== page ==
Ocean Ecosystems: Hard Bottoms

The term "hard bottom" refers to the ocean region close to shore, where wave action prevents the accumulation of muddy sediment that will create a soft bottom. Plants and animals living on or in the seafloor are called benthos. Benthic epifauna reside on or attach to a rocky substrate (surface). Benthic infauna bury themselves in soft sediments or bore into the rocky bottom or shells of other animals.

Seaweeds, a kind of algae, anchor to the bottom with holdfasts. Unlike the roots of higher plants, holdfasts do not extract nutrients. Many seaweeds have pneumatocysts, gas-filled bladders that keep the photosynthetic parts of the seaweed in the photic zone, the near-surface layer of the ocean that light penetrates. All benthic animals are invertebrates. Although they inhabit all water depths, most are in the photic zone where light and nutrients are more abundant. Many benthic animals are sessile . Some are suspension feeders; they strain the fresh seawater brought in by waves, tides, or currents for plankton and other nutrients. Others wait for food to arrive.

When a small fish swims against a sea anemone's tentacles, it is stunned by poisonous nematocysts and then dragged into the anemone's central mouth. Some benthic animals can move to pursue their prey, scavenge over the bottom, or graze on seaweed-covered rocks. Starfish crawl on tube feet over a shellfish or sea urchin; they pry apart the shell with their arms, extrude their stomach into the prey's shell, and begin digestion. Many benthic animals exist for part of their life cycle as tiny planktonic larvae, drifting with the water to colonize new areas.

Benthic epifauna have enormous species diversity, reflecting the diversity in the benthic environment. In the intertidal—between the highest high and the lowest low tides—small distances bring large variations in substrate, temperature, salinity, moisture, pH level, wave action, dissolved oxygen, and food supply. Organisms at the top must contend with weather, predators from land, crashing waves, and an occasional influx of fresh water from storms. Organisms at the bottom face ocean predators and sometimes land predators, waves, weather, and drying out. For protection against predators and desiccation , the animals of the intertidal have shells (clams and barnacles) or exoskeletons (crabs and lobsters), or they appear as crusts on rocks (lichens and algae). Sea anemones huddle together to conserve moisture, and segmented worms and crabs retreat into mussel beds or rocks.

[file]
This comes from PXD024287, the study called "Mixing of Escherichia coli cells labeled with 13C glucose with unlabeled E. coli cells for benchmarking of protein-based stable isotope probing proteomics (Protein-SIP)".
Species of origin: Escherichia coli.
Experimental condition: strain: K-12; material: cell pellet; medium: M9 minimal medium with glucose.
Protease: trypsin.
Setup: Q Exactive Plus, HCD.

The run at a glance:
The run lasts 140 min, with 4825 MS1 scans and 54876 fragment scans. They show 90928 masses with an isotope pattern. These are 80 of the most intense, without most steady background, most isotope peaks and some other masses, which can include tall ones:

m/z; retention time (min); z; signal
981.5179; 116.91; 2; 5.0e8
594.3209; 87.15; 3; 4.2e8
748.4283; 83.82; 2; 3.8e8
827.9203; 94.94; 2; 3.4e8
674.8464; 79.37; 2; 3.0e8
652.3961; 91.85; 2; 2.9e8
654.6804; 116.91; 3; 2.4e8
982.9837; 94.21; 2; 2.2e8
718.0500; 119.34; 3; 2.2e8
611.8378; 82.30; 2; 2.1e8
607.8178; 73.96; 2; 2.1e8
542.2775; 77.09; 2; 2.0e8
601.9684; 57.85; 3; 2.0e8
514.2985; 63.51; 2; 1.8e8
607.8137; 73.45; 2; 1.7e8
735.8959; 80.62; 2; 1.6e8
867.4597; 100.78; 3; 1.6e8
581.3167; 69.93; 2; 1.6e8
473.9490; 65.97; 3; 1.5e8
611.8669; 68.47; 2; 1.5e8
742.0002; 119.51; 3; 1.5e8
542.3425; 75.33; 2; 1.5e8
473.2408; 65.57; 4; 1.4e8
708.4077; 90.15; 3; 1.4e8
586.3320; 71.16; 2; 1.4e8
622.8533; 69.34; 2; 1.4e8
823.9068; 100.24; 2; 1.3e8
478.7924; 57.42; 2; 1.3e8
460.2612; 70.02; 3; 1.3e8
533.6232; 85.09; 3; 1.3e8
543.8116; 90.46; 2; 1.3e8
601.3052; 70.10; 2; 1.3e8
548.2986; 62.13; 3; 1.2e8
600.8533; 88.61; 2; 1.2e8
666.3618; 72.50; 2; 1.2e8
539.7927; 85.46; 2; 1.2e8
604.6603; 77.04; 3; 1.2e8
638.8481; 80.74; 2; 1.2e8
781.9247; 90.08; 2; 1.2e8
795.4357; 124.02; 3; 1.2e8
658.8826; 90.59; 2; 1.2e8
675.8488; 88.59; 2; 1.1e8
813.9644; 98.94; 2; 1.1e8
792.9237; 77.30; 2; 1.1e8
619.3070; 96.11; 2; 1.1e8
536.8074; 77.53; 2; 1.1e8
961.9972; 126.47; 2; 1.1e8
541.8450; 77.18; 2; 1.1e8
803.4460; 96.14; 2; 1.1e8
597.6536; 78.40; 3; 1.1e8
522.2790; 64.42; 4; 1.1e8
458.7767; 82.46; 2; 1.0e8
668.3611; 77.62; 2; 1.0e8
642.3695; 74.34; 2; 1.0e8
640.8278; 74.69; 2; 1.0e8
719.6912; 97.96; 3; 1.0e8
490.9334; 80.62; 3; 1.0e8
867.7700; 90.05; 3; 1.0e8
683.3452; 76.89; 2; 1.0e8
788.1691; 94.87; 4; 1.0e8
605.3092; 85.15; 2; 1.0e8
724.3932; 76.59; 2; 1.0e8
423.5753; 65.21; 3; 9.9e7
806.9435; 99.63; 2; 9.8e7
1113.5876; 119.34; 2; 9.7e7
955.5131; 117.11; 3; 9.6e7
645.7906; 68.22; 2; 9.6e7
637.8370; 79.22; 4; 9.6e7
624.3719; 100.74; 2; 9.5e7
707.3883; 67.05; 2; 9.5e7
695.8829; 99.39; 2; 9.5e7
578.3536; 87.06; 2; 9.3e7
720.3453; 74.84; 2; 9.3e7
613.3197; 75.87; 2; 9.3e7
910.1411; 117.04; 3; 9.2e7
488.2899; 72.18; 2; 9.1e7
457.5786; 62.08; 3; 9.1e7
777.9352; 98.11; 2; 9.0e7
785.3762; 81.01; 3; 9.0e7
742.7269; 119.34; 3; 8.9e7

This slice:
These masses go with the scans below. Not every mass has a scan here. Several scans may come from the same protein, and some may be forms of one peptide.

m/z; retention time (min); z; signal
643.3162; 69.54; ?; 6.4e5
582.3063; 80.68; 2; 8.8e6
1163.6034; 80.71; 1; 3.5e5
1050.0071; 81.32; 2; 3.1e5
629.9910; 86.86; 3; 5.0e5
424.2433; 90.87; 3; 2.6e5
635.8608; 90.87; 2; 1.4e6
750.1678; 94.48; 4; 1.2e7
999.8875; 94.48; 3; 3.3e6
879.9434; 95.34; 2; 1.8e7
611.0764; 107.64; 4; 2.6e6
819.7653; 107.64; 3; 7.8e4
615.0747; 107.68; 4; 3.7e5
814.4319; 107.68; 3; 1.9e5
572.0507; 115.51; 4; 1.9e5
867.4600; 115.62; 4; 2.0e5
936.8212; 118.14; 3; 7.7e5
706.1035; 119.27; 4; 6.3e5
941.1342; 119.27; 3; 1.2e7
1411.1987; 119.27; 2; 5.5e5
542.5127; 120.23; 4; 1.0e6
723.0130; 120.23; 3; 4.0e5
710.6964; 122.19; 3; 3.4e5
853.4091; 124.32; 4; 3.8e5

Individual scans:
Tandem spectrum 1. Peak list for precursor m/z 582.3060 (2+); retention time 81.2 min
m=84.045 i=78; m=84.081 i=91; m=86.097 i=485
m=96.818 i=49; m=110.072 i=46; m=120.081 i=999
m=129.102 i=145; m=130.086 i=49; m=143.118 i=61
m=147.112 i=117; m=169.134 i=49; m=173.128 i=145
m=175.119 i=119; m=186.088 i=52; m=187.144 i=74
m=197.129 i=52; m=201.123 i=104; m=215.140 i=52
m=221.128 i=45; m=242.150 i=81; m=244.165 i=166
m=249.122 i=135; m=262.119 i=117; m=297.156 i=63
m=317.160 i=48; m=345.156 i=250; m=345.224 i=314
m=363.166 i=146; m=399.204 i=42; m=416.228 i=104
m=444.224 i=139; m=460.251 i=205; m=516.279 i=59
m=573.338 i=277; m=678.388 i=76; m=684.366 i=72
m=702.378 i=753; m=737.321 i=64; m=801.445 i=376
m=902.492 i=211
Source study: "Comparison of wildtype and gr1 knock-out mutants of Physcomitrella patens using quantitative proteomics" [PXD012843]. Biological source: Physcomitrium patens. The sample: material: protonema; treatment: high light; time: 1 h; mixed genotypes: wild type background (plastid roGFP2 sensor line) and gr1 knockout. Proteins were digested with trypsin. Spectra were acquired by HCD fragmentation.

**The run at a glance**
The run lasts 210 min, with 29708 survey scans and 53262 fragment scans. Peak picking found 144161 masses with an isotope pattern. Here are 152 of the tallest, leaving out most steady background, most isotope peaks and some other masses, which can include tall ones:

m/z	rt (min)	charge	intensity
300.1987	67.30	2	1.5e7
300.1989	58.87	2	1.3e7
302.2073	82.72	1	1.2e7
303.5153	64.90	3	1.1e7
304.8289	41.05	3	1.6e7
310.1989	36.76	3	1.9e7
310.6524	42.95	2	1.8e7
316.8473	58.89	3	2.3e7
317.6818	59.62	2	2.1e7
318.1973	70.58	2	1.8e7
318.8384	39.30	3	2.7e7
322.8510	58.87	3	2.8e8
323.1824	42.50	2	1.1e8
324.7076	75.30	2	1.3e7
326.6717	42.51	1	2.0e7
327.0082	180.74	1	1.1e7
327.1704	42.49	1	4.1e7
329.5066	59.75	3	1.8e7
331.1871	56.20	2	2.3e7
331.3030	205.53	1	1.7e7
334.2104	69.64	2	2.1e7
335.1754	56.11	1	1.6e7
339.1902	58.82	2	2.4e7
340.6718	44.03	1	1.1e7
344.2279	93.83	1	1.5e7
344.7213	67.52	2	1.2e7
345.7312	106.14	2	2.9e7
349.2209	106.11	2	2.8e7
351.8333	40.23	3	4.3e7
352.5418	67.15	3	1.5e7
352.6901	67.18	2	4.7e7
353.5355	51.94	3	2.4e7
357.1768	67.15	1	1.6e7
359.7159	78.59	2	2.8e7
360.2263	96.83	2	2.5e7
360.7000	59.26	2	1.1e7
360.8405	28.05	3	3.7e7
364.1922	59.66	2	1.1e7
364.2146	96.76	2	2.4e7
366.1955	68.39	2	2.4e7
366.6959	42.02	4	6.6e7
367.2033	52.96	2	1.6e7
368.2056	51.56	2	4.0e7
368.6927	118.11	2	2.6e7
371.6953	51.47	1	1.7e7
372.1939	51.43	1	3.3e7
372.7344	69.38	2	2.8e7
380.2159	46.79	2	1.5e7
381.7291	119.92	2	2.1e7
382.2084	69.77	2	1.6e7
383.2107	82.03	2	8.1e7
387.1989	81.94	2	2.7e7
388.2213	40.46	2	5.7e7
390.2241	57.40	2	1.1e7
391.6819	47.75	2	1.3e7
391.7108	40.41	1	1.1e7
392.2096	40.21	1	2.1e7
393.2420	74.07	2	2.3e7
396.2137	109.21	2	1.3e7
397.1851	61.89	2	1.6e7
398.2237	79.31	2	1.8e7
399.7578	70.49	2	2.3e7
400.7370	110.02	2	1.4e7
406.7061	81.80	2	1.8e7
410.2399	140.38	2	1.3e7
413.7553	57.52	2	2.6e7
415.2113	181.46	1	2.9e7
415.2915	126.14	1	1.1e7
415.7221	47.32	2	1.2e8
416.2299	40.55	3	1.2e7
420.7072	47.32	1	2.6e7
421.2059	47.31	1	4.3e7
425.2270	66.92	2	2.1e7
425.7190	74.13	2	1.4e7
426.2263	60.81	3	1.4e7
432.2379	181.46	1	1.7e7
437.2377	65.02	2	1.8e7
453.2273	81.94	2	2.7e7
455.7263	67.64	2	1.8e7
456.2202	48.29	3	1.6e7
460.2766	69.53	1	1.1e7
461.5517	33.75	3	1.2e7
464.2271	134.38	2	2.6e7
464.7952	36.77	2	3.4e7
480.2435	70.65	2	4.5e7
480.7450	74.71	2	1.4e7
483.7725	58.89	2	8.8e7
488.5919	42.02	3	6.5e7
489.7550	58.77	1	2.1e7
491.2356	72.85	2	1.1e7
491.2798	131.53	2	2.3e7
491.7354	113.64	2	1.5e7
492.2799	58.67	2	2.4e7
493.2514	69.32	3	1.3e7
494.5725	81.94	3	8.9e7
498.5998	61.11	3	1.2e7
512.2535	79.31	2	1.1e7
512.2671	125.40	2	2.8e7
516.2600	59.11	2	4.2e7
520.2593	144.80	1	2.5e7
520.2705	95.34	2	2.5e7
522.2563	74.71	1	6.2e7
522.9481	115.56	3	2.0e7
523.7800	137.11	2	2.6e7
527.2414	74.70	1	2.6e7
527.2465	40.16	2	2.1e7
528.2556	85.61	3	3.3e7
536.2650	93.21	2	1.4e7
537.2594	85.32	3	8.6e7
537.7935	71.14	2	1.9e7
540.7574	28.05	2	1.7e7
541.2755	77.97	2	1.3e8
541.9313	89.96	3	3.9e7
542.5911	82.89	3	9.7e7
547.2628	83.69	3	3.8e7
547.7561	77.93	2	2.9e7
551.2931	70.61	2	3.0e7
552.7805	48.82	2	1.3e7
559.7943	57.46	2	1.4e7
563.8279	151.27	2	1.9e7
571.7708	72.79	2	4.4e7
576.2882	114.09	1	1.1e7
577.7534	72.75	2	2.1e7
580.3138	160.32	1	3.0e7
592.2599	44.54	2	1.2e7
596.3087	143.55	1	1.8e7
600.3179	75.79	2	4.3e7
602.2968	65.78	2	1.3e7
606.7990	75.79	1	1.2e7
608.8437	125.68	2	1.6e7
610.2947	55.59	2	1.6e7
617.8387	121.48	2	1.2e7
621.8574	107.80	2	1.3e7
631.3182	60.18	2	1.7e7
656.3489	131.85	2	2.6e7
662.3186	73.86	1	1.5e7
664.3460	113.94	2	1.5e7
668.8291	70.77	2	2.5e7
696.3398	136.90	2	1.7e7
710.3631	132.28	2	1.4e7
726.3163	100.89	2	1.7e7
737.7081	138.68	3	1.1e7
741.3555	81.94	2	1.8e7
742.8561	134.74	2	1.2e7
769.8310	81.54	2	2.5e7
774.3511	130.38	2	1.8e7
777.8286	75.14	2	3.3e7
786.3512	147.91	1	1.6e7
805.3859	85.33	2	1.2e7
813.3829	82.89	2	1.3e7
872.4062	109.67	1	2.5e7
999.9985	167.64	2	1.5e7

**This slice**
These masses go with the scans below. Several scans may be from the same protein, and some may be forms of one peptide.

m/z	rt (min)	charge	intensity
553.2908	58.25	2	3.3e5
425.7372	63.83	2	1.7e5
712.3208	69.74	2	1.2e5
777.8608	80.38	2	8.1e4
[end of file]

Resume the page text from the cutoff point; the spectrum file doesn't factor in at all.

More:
The anemone, tunicate, oyster, and sponge are examples of benthic fauna at the bottom of a lagoon in the Truk Islands.
The anemone, tunicate, oyster, and sponge are examples of benthic fauna at the bottom of a lagoon in the Truk Islands.
For protection against waves and tides, intertidal organisms attach to rocks with holdfasts (seaweed), cement (barnacles), threads (mussels), or arms (starfish). Snails squeeze a muscular foot tightly into a rock and retreat into their shells.

The rocky intertidal has been the site of important ecological studies. In the rocky intertidal of Washington state, the top carnivore is the starfish Pisaster ochraceus. Removal of the starfish caused a decline in the number of species from fifteen to eight, including an enormous increase in the population of the mussel Mytelus edulis, the starfish's favorite prey. Pisaster ochraceus is therefore a keystone predator in its community; by limiting the size of mussel's population, it clears out space for other species. Keystone predators are often at a high risk for extinction since they are often high in the food chain and sparsely distributed.

SEE ALSO Algae ; Community ; Echinoderm ; Ecosystem ; Mollusk ; Ocean Ecosystems: Open Ocean ; Ocean Ecosystems: Soft Bottoms

Dana Desonie


Paine, Robert T. Marine Rocky Shores and Community Ecology: An Experimentalist's Perspective, Excellence in Ecology Series, Book 4. Ecology Institute, 1994. <http://www.int-res.com/eebooks/index.html> .

Ricketts, Edward Flanders, et al. Between Pacific Tides, 5th ed. Stanford, CA: Stanford University Press, 1986.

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